People write first lady telling of woes


April 03, 1993|By John Fairhall | John Fairhall,Washington Bureau

WASHINGTON -- The only thing more amazing than giving birth to her daughter in a hospital lobby was the bill Janis Moss Light received afterward.

The hospital not only charged the 36-year-old Frederick woman for a fetal heart monitor and an IV that weren't used during the birth, but also tacked on a surcharge of about $300 for delivering Hannah in the lobby on New Year's Day.

"A surcharge for delivering in the lobby?!#?" Mrs. Light wrote in a letter to first lady Hillary Rodham Clinton on Feb. 2. "You would think that the fee would be reduced given that I so magnanimously gave up a private room."

Mrs. Light isn't the only one writing to the White House to detail her frustration with the country's health care system. More than 75,000 letters have poured into Mrs. Clinton or the task force on health care reform that she is heading.

Some letters are intensely personal and painful to read, baring the agony and frightening cost of caring for very ill or injured relatives. Others, like the one written by Mrs. Light, mask their anger with humor.

They are a vivid reminder of the high expectations that people have as they wait for the Clinton administration to complete its health reform package.

The task force originally hoped to be finished with the plan by May 1. But completion has been delayed by at least a few weeks partly because of the absence of Mrs. Clinton, who has been with her gravely ill father in Arkansas.

Many of the letter writers are undoubtedly sympathetic to Mrs. Clinton's plight.

Brenda L. Robinson, who lives in Calvert County, sent in 24 pages to the White House, documenting the severe maladies afflicting her son, Ricky, now 2 years old. He has had stomach surgery, repeated infections and has spent at least 14 months in hospitals. And the bills have exceeded the lifetime, $1 million limit on the family's insurance plan.

How will they pay future bills? They don't qualify for Medicaid, the medical program for the poor, and have rejected well-wishers' advice that they "become destitute" to be eligible.

"We appeal for ourselves personally," she wrote to the president and Mrs. Clinton, "and for each and every citizen of the United States, for you to do something about our current health care system; to help those who desperately need assistance and cannot afford it."

The letters are read and responded to by a team of 20 White House volunteers. But some have more impact than others, as Jennifer L. Arnold, 33, of Bowie, discovered when she wrote to Mrs. Clinton to complain about her family's inadequate health insurance.

With three young children, and her husband, a truck driver, providing the only income, the Arnold family can barely afford to pay the out-of-pocket expenses required by his insurance policy.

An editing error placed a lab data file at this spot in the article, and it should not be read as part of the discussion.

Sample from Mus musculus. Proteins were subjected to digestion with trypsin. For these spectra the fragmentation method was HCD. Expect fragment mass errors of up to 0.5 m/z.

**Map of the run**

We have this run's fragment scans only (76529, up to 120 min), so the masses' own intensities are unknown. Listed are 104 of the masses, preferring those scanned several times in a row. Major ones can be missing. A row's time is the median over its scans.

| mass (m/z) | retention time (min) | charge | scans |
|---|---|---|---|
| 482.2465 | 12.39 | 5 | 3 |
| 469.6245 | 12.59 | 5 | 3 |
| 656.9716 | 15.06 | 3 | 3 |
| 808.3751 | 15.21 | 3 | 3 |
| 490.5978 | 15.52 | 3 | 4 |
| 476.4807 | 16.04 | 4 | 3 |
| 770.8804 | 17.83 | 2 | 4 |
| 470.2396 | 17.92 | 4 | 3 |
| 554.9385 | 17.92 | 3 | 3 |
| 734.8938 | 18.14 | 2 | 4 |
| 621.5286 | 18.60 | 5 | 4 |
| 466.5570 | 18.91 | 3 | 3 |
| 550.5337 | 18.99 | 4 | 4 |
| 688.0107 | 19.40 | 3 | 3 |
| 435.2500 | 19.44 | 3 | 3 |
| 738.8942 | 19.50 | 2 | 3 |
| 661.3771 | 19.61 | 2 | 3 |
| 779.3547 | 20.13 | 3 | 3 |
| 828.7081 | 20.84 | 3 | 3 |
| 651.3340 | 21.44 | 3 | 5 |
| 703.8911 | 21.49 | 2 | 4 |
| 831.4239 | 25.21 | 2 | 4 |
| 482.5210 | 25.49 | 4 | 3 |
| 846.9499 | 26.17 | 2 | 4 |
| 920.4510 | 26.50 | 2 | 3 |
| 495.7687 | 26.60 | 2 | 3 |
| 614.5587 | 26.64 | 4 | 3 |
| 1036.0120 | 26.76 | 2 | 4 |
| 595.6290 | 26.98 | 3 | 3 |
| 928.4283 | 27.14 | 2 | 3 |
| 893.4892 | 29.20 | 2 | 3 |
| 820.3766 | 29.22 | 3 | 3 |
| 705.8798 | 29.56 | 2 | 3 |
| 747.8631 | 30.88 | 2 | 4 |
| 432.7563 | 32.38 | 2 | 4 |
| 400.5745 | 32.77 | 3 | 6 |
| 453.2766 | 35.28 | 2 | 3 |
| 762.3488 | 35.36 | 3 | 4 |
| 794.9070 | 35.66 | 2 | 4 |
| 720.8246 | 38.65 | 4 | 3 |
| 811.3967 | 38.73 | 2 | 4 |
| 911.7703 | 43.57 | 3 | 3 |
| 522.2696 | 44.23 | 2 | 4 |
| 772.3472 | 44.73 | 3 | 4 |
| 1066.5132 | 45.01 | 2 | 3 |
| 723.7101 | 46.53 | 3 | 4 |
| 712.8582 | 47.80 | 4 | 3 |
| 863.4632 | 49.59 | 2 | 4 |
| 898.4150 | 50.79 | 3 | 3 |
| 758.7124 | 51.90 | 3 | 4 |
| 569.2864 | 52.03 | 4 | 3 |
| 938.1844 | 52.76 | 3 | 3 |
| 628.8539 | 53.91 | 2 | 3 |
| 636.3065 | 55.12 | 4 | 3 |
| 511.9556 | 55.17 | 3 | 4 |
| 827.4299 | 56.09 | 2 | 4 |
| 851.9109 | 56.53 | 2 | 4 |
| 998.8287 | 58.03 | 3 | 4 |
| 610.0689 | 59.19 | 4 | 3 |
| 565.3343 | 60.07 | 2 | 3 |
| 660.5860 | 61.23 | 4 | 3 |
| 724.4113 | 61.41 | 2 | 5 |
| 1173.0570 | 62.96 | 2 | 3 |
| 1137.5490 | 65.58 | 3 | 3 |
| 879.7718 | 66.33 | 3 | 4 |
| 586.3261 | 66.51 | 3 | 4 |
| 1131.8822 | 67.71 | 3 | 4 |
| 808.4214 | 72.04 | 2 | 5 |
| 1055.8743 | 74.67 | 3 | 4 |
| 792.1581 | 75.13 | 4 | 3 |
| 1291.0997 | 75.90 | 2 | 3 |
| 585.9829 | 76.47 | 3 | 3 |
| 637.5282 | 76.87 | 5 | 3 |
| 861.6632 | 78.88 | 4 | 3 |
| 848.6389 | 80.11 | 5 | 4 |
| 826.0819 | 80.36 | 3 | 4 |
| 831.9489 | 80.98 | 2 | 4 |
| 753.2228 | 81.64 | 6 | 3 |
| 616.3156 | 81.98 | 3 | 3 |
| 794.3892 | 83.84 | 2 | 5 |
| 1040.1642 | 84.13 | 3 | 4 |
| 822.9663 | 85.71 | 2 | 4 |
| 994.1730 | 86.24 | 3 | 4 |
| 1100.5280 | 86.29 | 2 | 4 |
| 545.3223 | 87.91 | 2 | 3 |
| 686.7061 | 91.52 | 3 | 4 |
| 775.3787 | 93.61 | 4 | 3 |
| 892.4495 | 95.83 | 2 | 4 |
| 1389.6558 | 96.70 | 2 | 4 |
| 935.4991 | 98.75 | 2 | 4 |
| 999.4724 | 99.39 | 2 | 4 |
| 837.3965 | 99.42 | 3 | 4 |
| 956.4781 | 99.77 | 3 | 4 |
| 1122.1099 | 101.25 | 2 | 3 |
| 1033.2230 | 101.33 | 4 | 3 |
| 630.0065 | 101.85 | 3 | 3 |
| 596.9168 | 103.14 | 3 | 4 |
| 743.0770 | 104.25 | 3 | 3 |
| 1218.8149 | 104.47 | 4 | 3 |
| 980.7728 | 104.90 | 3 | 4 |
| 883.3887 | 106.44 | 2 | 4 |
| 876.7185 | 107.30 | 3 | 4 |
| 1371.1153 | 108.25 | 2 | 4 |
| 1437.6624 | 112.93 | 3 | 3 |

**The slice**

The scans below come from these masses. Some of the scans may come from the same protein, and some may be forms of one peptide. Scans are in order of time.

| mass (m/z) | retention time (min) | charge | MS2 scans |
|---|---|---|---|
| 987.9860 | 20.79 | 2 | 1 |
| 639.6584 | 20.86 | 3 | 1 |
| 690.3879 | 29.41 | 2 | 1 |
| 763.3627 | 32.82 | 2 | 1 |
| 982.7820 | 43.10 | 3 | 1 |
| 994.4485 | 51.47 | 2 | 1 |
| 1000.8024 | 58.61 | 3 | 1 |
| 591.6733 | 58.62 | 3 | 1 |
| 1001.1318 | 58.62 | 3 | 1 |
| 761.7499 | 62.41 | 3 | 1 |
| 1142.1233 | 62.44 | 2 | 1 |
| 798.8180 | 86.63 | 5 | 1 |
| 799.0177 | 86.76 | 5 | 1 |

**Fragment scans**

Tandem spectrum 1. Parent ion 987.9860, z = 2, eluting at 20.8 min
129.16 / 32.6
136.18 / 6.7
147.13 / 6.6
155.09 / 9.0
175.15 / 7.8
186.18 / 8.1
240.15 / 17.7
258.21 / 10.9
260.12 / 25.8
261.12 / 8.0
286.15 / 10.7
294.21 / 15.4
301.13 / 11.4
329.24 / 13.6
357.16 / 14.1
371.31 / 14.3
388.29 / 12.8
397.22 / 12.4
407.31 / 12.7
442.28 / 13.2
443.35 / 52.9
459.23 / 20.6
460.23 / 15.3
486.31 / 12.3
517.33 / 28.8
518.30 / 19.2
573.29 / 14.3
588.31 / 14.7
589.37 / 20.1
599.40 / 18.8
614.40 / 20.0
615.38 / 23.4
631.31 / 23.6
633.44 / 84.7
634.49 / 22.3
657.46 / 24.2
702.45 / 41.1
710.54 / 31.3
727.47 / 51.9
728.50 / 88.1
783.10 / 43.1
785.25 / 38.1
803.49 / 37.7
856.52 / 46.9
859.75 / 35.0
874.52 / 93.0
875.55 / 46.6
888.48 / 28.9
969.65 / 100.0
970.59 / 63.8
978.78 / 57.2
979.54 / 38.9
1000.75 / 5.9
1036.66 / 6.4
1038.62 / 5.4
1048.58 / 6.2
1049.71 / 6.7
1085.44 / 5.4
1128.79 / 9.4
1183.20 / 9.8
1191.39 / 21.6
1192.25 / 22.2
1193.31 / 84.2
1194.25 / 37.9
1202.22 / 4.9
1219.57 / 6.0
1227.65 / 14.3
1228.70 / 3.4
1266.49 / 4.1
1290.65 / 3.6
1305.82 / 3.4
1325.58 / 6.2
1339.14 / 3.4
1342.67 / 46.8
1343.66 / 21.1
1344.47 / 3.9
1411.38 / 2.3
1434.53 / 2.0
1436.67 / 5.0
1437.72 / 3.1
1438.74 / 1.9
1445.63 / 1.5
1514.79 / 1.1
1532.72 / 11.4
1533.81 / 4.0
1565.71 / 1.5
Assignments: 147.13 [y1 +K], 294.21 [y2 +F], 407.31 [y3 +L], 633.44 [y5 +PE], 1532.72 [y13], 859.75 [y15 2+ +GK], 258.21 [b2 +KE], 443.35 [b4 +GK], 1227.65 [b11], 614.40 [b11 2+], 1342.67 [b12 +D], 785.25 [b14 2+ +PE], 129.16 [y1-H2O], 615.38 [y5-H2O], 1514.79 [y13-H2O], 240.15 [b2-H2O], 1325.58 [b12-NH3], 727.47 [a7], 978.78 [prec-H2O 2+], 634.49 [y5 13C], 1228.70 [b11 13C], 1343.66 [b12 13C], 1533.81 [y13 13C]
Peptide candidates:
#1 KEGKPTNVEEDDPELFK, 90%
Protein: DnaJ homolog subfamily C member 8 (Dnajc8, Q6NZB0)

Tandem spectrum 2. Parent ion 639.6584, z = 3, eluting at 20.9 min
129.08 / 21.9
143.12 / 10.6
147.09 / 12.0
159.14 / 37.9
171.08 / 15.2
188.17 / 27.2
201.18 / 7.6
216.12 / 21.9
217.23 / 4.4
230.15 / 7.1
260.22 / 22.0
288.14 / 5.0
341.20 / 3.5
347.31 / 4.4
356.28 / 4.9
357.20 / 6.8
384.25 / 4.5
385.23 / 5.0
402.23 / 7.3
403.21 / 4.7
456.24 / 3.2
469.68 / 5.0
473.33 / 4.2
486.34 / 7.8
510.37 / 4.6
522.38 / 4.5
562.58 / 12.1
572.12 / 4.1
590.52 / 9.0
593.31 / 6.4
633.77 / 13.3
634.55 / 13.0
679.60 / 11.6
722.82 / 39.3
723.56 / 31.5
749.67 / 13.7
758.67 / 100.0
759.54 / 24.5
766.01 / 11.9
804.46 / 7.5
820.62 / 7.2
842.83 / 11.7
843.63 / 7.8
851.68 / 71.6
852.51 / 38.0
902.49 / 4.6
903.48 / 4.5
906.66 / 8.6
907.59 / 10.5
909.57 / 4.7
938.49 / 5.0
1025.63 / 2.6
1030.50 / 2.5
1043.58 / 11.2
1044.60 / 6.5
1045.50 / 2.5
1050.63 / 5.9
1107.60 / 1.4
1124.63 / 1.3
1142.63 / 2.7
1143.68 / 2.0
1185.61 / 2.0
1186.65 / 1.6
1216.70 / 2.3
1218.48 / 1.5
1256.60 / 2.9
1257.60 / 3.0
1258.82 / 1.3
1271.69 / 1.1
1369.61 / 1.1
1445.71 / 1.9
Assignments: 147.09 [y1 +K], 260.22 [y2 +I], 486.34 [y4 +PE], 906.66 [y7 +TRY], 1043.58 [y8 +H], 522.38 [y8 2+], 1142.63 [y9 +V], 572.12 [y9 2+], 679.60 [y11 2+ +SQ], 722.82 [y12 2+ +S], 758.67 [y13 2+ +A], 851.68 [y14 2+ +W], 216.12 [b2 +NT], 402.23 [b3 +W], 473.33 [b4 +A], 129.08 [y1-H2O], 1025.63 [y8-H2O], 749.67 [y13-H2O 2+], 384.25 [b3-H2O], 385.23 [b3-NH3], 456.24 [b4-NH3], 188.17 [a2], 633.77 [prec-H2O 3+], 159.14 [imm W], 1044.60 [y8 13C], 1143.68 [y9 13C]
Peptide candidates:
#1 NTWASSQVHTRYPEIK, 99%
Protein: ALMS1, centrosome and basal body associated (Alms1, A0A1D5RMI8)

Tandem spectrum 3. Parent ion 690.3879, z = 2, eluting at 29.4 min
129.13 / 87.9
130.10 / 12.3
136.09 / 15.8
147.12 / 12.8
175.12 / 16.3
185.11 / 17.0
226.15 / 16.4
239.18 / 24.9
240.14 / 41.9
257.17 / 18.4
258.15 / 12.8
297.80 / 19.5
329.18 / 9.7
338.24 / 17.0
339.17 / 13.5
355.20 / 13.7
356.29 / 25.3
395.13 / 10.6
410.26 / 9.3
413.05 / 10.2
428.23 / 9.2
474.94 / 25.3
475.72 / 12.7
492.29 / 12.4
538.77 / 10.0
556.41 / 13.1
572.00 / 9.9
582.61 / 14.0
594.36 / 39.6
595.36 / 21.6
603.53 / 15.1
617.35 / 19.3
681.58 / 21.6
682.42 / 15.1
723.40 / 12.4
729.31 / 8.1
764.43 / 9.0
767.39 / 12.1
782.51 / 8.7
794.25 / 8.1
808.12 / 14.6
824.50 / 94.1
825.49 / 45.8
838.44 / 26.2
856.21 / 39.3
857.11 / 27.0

"The health insurance we receive through the company he works for is ridiculous," she complained in a neatly handwritten, four-page letter dated Feb. 15. "We must meet a yearly $750 deductible per person before we receive any benefits."

To Mrs. Arnold's surprise, the task force invited her to a meeting. For two hours on March 25, the 33-year-old housewife and nine other ordinary people griped about the health care system while 10 members of the task force staff listened.

The staff tested attitudes about higher taxes to pay for the cost of covering 35 million uninsured Americans. One letter writer who attended, a salesman from Montgomery County, recalled being asked: "Would we be willing to pay an extra eight to 10 percent in federal income taxes in order for everyone to have a basic health-care package?"

The salesman's answer: an unqualified no.

They were also asked what they thought of Oregon's health reform plan, which will expand the Medicaid program to cover many insured people but eliminate payment for some kinds of costly care, a form of rationing.

What the administration plans to do remains to be seen. Staff members gave no clue in their meeting with the citizens, according to Mrs. Arnold.

But she and others who took the time to write clearly expect action. Many noted in their letters that they had never written any government office before.

A woman from Crofton wrote of the absurdity of an insurance plan that will pay a fortune to hospitalize her husband, who had a heart transplant in 1988, but not for a nurse to come by the house and help keep him well enough to avoid the hospital.

"This was ludicrous, but it was the rules," she said. "I understand the need for rules limiting certain services, but if there had been a process to look at certain cases to justify bending the rules, a lot of money could be saved and used in other ways."

Aimee Y. Cooksey, 64, of Forestville in Prince George's County, began her letter simply, "Dear Hillary." She described two common problems, the high cost of many prescription drugs and the difficulty unemployed people have obtaining affordable insurance.

"My husband is 65 years old and retired," she wrote. "He has Medicare but without a prescription card. Each month we pay out of pocket for his non-generic prescriptions an amount of $312. He has Parkinson's Disease and needs these four kinds of medications for the rest of his life."

They also pay $300 a month for her insurance, which is a continuation of the policy her husband had until he retired nearly a year ago. But the policy will increase to $700 beginning in June. Should she drop her coverage and gamble that nothing will happen until next year, when she turns 65 and is eligible for Medicare?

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